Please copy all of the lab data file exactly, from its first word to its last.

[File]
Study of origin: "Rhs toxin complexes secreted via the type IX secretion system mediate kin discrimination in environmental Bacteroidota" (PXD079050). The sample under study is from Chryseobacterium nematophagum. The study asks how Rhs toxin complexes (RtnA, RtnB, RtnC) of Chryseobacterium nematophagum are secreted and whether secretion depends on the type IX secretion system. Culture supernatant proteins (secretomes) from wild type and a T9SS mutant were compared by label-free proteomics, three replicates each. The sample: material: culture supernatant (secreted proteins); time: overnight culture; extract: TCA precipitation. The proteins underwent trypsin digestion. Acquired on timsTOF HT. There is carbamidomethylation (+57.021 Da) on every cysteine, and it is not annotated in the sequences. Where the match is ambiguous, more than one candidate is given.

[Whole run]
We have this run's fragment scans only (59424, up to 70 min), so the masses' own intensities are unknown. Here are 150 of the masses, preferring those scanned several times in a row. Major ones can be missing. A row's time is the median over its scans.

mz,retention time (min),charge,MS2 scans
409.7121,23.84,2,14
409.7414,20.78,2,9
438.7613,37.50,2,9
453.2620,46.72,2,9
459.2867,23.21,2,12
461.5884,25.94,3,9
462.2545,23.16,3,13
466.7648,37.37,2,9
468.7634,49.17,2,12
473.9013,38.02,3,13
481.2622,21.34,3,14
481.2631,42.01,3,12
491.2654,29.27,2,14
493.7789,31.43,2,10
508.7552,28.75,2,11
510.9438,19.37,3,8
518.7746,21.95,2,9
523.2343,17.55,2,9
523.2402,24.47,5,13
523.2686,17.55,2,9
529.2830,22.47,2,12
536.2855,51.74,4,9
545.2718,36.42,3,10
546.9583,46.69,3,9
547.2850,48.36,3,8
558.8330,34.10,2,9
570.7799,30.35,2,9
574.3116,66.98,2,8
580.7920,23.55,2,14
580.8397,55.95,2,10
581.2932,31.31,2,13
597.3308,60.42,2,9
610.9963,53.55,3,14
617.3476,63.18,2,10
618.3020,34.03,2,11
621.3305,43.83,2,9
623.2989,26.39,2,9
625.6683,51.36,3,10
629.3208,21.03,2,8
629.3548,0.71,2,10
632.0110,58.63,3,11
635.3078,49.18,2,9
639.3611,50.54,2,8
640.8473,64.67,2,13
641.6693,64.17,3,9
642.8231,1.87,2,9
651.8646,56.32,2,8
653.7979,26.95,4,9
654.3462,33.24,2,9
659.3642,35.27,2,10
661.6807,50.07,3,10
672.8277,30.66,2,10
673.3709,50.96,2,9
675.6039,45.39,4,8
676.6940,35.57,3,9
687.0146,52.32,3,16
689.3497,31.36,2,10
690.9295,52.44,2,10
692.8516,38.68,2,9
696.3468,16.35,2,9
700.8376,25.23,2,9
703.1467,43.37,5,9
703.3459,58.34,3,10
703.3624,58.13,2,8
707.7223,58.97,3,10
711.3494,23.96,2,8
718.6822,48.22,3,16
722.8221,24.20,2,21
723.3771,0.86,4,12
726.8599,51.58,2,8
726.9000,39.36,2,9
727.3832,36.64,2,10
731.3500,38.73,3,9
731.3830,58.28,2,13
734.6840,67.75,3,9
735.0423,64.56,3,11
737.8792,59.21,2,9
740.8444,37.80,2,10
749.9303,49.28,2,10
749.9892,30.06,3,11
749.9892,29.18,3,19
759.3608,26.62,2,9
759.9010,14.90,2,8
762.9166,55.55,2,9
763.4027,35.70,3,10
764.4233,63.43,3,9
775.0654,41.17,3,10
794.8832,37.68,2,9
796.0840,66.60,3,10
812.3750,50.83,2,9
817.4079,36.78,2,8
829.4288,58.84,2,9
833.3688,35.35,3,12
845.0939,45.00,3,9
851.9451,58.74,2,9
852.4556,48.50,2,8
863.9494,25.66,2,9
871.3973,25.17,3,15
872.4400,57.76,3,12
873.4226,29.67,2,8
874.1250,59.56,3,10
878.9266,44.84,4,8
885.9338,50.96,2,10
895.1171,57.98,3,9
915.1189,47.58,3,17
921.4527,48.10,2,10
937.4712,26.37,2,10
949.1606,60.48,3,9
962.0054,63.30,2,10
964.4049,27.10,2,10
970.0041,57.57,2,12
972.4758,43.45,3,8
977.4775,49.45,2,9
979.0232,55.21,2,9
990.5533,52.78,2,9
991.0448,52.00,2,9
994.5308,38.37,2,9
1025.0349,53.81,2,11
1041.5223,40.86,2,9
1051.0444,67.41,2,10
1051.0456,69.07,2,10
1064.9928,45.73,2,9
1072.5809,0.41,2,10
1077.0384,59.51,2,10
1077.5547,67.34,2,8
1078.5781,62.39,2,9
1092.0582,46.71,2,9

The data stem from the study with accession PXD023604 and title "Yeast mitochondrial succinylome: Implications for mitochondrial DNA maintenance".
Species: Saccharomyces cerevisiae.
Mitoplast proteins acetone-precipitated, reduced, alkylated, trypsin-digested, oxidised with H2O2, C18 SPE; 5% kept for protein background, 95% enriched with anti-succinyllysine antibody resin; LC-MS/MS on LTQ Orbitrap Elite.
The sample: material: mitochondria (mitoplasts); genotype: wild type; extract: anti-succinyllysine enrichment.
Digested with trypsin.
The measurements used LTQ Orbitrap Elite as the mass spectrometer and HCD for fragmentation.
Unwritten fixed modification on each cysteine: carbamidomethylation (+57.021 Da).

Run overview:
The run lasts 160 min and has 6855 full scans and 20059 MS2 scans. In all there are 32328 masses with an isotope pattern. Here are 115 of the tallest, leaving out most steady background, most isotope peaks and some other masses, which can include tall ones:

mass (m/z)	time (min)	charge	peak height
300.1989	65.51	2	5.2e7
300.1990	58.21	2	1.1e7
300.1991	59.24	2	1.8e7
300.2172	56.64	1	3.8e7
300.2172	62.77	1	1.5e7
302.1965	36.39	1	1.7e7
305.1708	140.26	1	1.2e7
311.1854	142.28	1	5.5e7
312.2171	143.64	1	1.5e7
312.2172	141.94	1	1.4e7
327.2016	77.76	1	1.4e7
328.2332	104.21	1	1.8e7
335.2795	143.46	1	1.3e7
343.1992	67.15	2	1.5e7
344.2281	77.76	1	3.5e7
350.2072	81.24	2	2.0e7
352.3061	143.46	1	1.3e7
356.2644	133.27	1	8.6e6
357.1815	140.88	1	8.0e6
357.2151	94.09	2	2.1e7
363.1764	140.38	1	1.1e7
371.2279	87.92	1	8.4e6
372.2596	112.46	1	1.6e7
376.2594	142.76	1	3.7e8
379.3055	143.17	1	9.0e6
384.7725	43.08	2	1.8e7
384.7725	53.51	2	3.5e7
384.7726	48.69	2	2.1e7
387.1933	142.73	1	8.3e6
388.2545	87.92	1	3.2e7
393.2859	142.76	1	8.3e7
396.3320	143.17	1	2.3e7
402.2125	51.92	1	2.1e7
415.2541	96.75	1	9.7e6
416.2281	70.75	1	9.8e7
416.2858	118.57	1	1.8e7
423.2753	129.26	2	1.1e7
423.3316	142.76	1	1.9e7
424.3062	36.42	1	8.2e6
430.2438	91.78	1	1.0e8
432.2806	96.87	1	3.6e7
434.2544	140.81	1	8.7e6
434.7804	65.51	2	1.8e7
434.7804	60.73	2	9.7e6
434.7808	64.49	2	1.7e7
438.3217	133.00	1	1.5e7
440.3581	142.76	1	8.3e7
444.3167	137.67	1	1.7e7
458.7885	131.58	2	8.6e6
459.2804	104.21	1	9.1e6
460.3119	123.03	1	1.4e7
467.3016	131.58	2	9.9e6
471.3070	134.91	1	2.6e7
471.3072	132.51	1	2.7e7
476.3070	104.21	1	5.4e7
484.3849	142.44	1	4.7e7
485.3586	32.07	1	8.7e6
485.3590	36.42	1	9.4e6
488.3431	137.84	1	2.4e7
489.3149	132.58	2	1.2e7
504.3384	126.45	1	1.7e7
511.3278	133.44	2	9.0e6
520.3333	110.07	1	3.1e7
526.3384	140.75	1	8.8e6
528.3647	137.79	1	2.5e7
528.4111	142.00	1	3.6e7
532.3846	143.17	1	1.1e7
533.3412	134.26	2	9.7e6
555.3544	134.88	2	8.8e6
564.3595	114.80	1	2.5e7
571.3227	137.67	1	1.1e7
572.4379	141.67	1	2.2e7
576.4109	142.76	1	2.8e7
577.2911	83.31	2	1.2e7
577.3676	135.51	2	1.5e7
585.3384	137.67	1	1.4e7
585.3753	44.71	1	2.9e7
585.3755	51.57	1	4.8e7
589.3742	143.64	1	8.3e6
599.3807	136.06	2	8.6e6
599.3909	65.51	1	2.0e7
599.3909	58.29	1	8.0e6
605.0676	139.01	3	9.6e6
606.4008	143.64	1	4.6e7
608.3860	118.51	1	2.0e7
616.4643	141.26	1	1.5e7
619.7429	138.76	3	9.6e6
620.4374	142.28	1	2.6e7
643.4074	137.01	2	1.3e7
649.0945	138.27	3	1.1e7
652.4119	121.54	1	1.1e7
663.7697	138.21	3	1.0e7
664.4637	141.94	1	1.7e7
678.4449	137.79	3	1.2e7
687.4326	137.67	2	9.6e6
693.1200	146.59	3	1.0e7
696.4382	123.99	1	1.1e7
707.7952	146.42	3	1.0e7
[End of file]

Study of origin: "Rhs toxin complexes secreted via the type IX secretion system mediate kin discrimination in environmental Bacteroidota" (PXD079050). The sample under study is from Chryseobacterium nematophagum. The study asks how Rhs toxin complexes (RtnA, RtnB, RtnC) of Chryseobacterium nematophagum are secreted and whether secretion depends on the type IX secretion system. Culture supernatant proteins (secretomes) from wild type and a T9SS mutant were compared by label-free proteomics, three replicates each. The sample: material: culture supernatant (secreted proteins); time: overnight culture; extract: TCA precipitation. The proteins underwent trypsin digestion. Acquired on timsTOF HT. There is carbamidomethylation (+57.021 Da) on every cysteine, and it is not annotated in the sequences. Where the match is ambiguous, more than one candidate is given.

[Whole run]
We have this run's fragment scans only (59424, up to 70 min), so the masses' own intensities are unknown. Here are 150 of the masses, preferring those scanned several times in a row. Major ones can be missing. A row's time is the median over its scans.

mz,retention time (min),charge,MS2 scans
409.7121,23.84,2,14
409.7414,20.78,2,9
438.7613,37.50,2,9
453.2620,46.72,2,9
459.2867,23.21,2,12
461.5884,25.94,3,9
462.2545,23.16,3,13
466.7648,37.37,2,9
468.7634,49.17,2,12
473.9013,38.02,3,13
481.2622,21.34,3,14
481.2631,42.01,3,12
491.2654,29.27,2,14
493.7789,31.43,2,10
508.7552,28.75,2,11
510.9438,19.37,3,8
518.7746,21.95,2,9
523.2343,17.55,2,9
523.2402,24.47,5,13
523.2686,17.55,2,9
529.2830,22.47,2,12
536.2855,51.74,4,9
545.2718,36.42,3,10
546.9583,46.69,3,9
547.2850,48.36,3,8
558.8330,34.10,2,9
570.7799,30.35,2,9
574.3116,66.98,2,8
580.7920,23.55,2,14
580.8397,55.95,2,10
581.2932,31.31,2,13
597.3308,60.42,2,9
610.9963,53.55,3,14
617.3476,63.18,2,10
618.3020,34.03,2,11
621.3305,43.83,2,9
623.2989,26.39,2,9
625.6683,51.36,3,10
629.3208,21.03,2,8
629.3548,0.71,2,10
632.0110,58.63,3,11
635.3078,49.18,2,9
639.3611,50.54,2,8
640.8473,64.67,2,13
641.6693,64.17,3,9
642.8231,1.87,2,9
651.8646,56.32,2,8
653.7979,26.95,4,9
654.3462,33.24,2,9
659.3642,35.27,2,10
661.6807,50.07,3,10
672.8277,30.66,2,10
673.3709,50.96,2,9
675.6039,45.39,4,8
676.6940,35.57,3,9
687.0146,52.32,3,16
689.3497,31.36,2,10
690.9295,52.44,2,10
692.8516,38.68,2,9
696.3468,16.35,2,9
700.8376,25.23,2,9
703.1467,43.37,5,9
703.3459,58.34,3,10
703.3624,58.13,2,8
707.7223,58.97,3,10
711.3494,23.96,2,8
718.6822,48.22,3,16
722.8221,24.20,2,21
723.3771,0.86,4,12
726.8599,51.58,2,8
726.9000,39.36,2,9
727.3832,36.64,2,10
731.3500,38.73,3,9
731.3830,58.28,2,13
734.6840,67.75,3,9
735.0423,64.56,3,11
737.8792,59.21,2,9
740.8444,37.80,2,10
749.9303,49.28,2,10
749.9892,30.06,3,11
749.9892,29.18,3,19
759.3608,26.62,2,9
759.9010,14.90,2,8
762.9166,55.55,2,9
763.4027,35.70,3,10
764.4233,63.43,3,9
775.0654,41.17,3,10
794.8832,37.68,2,9
796.0840,66.60,3,10
812.3750,50.83,2,9
817.4079,36.78,2,8
829.4288,58.84,2,9
833.3688,35.35,3,12
845.0939,45.00,3,9
851.9451,58.74,2,9
852.4556,48.50,2,8
863.9494,25.66,2,9
871.3973,25.17,3,15
872.4400,57.76,3,12
873.4226,29.67,2,8
874.1250,59.56,3,10
878.9266,44.84,4,8
885.9338,50.96,2,10
895.1171,57.98,3,9
915.1189,47.58,3,17
921.4527,48.10,2,10
937.4712,26.37,2,10
949.1606,60.48,3,9
962.0054,63.30,2,10
964.4049,27.10,2,10
970.0041,57.57,2,12
972.4758,43.45,3,8
977.4775,49.45,2,9
979.0232,55.21,2,9
990.5533,52.78,2,9
991.0448,52.00,2,9
994.5308,38.37,2,9
1025.0349,53.81,2,11
1041.5223,40.86,2,9
1051.0444,67.41,2,10
1051.0456,69.07,2,10
1064.9928,45.73,2,9
1072.5809,0.41,2,10
1077.0384,59.51,2,10
1077.5547,67.34,2,8
1078.5781,62.39,2,9
1092.0582,46.71,2,9

The data stem from the study with accession PXD023604 and title "Yeast mitochondrial succinylome: Implications for mitochondrial DNA maintenance".
Species: Saccharomyces cerevisiae.
Mitoplast proteins acetone-precipitated, reduced, alkylated, trypsin-digested, oxidised with H2O2, C18 SPE; 5% kept for protein background, 95% enriched with anti-succinyllysine antibody resin; LC-MS/MS on LTQ Orbitrap Elite.
The sample: material: mitochondria (mitoplasts); genotype: wild type; extract: anti-succinyllysine enrichment.
Digested with trypsin.
The measurements used LTQ Orbitrap Elite as the mass spectrometer and HCD for fragmentation.
Unwritten fixed modification on each cysteine: carbamidomethylation (+57.021 Da).

Run overview:
The run lasts 160 min and has 6855 full scans and 20059 MS2 scans. In all there are 32328 masses with an isotope pattern. Here are 115 of the tallest, leaving out most steady background, most isotope peaks and some other masses, which can include tall ones:

mass (m/z)	time (min)	charge	peak height
300.1989	65.51	2	5.2e7
300.1990	58.21	2	1.1e7
300.1991	59.24	2	1.8e7
300.2172	56.64	1	3.8e7
300.2172	62.77	1	1.5e7
302.1965	36.39	1	1.7e7
305.1708	140.26	1	1.2e7
311.1854	142.28	1	5.5e7
312.2171	143.64	1	1.5e7
312.2172	141.94	1	1.4e7
327.2016	77.76	1	1.4e7
328.2332	104.21	1	1.8e7
335.2795	143.46	1	1.3e7
343.1992	67.15	2	1.5e7
344.2281	77.76	1	3.5e7
350.2072	81.24	2	2.0e7
352.3061	143.46	1	1.3e7
356.2644	133.27	1	8.6e6
357.1815	140.88	1	8.0e6
357.2151	94.09	2	2.1e7
363.1764	140.38	1	1.1e7
371.2279	87.92	1	8.4e6
372.2596	112.46	1	1.6e7
376.2594	142.76	1	3.7e8
379.3055	143.17	1	9.0e6
384.7725	43.08	2	1.8e7
384.7725	53.51	2	3.5e7
384.7726	48.69	2	2.1e7
387.1933	142.73	1	8.3e6
388.2545	87.92	1	3.2e7
393.2859	142.76	1	8.3e7
396.3320	143.17	1	2.3e7
402.2125	51.92	1	2.1e7
415.2541	96.75	1	9.7e6
416.2281	70.75	1	9.8e7
416.2858	118.57	1	1.8e7
423.2753	129.26	2	1.1e7
423.3316	142.76	1	1.9e7
424.3062	36.42	1	8.2e6
430.2438	91.78	1	1.0e8
432.2806	96.87	1	3.6e7
434.2544	140.81	1	8.7e6
434.7804	65.51	2	1.8e7
434.7804	60.73	2	9.7e6
434.7808	64.49	2	1.7e7
438.3217	133.00	1	1.5e7
440.3581	142.76	1	8.3e7
444.3167	137.67	1	1.7e7
458.7885	131.58	2	8.6e6
459.2804	104.21	1	9.1e6
460.3119	123.03	1	1.4e7
467.3016	131.58	2	9.9e6
471.3070	134.91	1	2.6e7
471.3072	132.51	1	2.7e7
476.3070	104.21	1	5.4e7
484.3849	142.44	1	4.7e7
485.3586	32.07	1	8.7e6
485.3590	36.42	1	9.4e6
488.3431	137.84	1	2.4e7
489.3149	132.58	2	1.2e7
504.3384	126.45	1	1.7e7
511.3278	133.44	2	9.0e6
520.3333	110.07	1	3.1e7
526.3384	140.75	1	8.8e6
528.3647	137.79	1	2.5e7
528.4111	142.00	1	3.6e7
532.3846	143.17	1	1.1e7
533.3412	134.26	2	9.7e6
555.3544	134.88	2	8.8e6
564.3595	114.80	1	2.5e7
571.3227	137.67	1	1.1e7
572.4379	141.67	1	2.2e7
576.4109	142.76	1	2.8e7
577.2911	83.31	2	1.2e7
577.3676	135.51	2	1.5e7
585.3384	137.67	1	1.4e7
585.3753	44.71	1	2.9e7
585.3755	51.57	1	4.8e7
589.3742	143.64	1	8.3e6
599.3807	136.06	2	8.6e6
599.3909	65.51	1	2.0e7
599.3909	58.29	1	8.0e6
605.0676	139.01	3	9.6e6
606.4008	143.64	1	4.6e7
608.3860	118.51	1	2.0e7
616.4643	141.26	1	1.5e7
619.7429	138.76	3	9.6e6
620.4374	142.28	1	2.6e7
643.4074	137.01	2	1.3e7
649.0945	138.27	3	1.1e7
652.4119	121.54	1	1.1e7
663.7697	138.21	3	1.0e7
664.4637	141.94	1	1.7e7
678.4449	137.79	3	1.2e7
687.4326	137.67	2	9.6e6
693.1200	146.59	3	1.0e7
696.4382	123.99	1	1.1e7
707.7952	146.42	3	1.0e7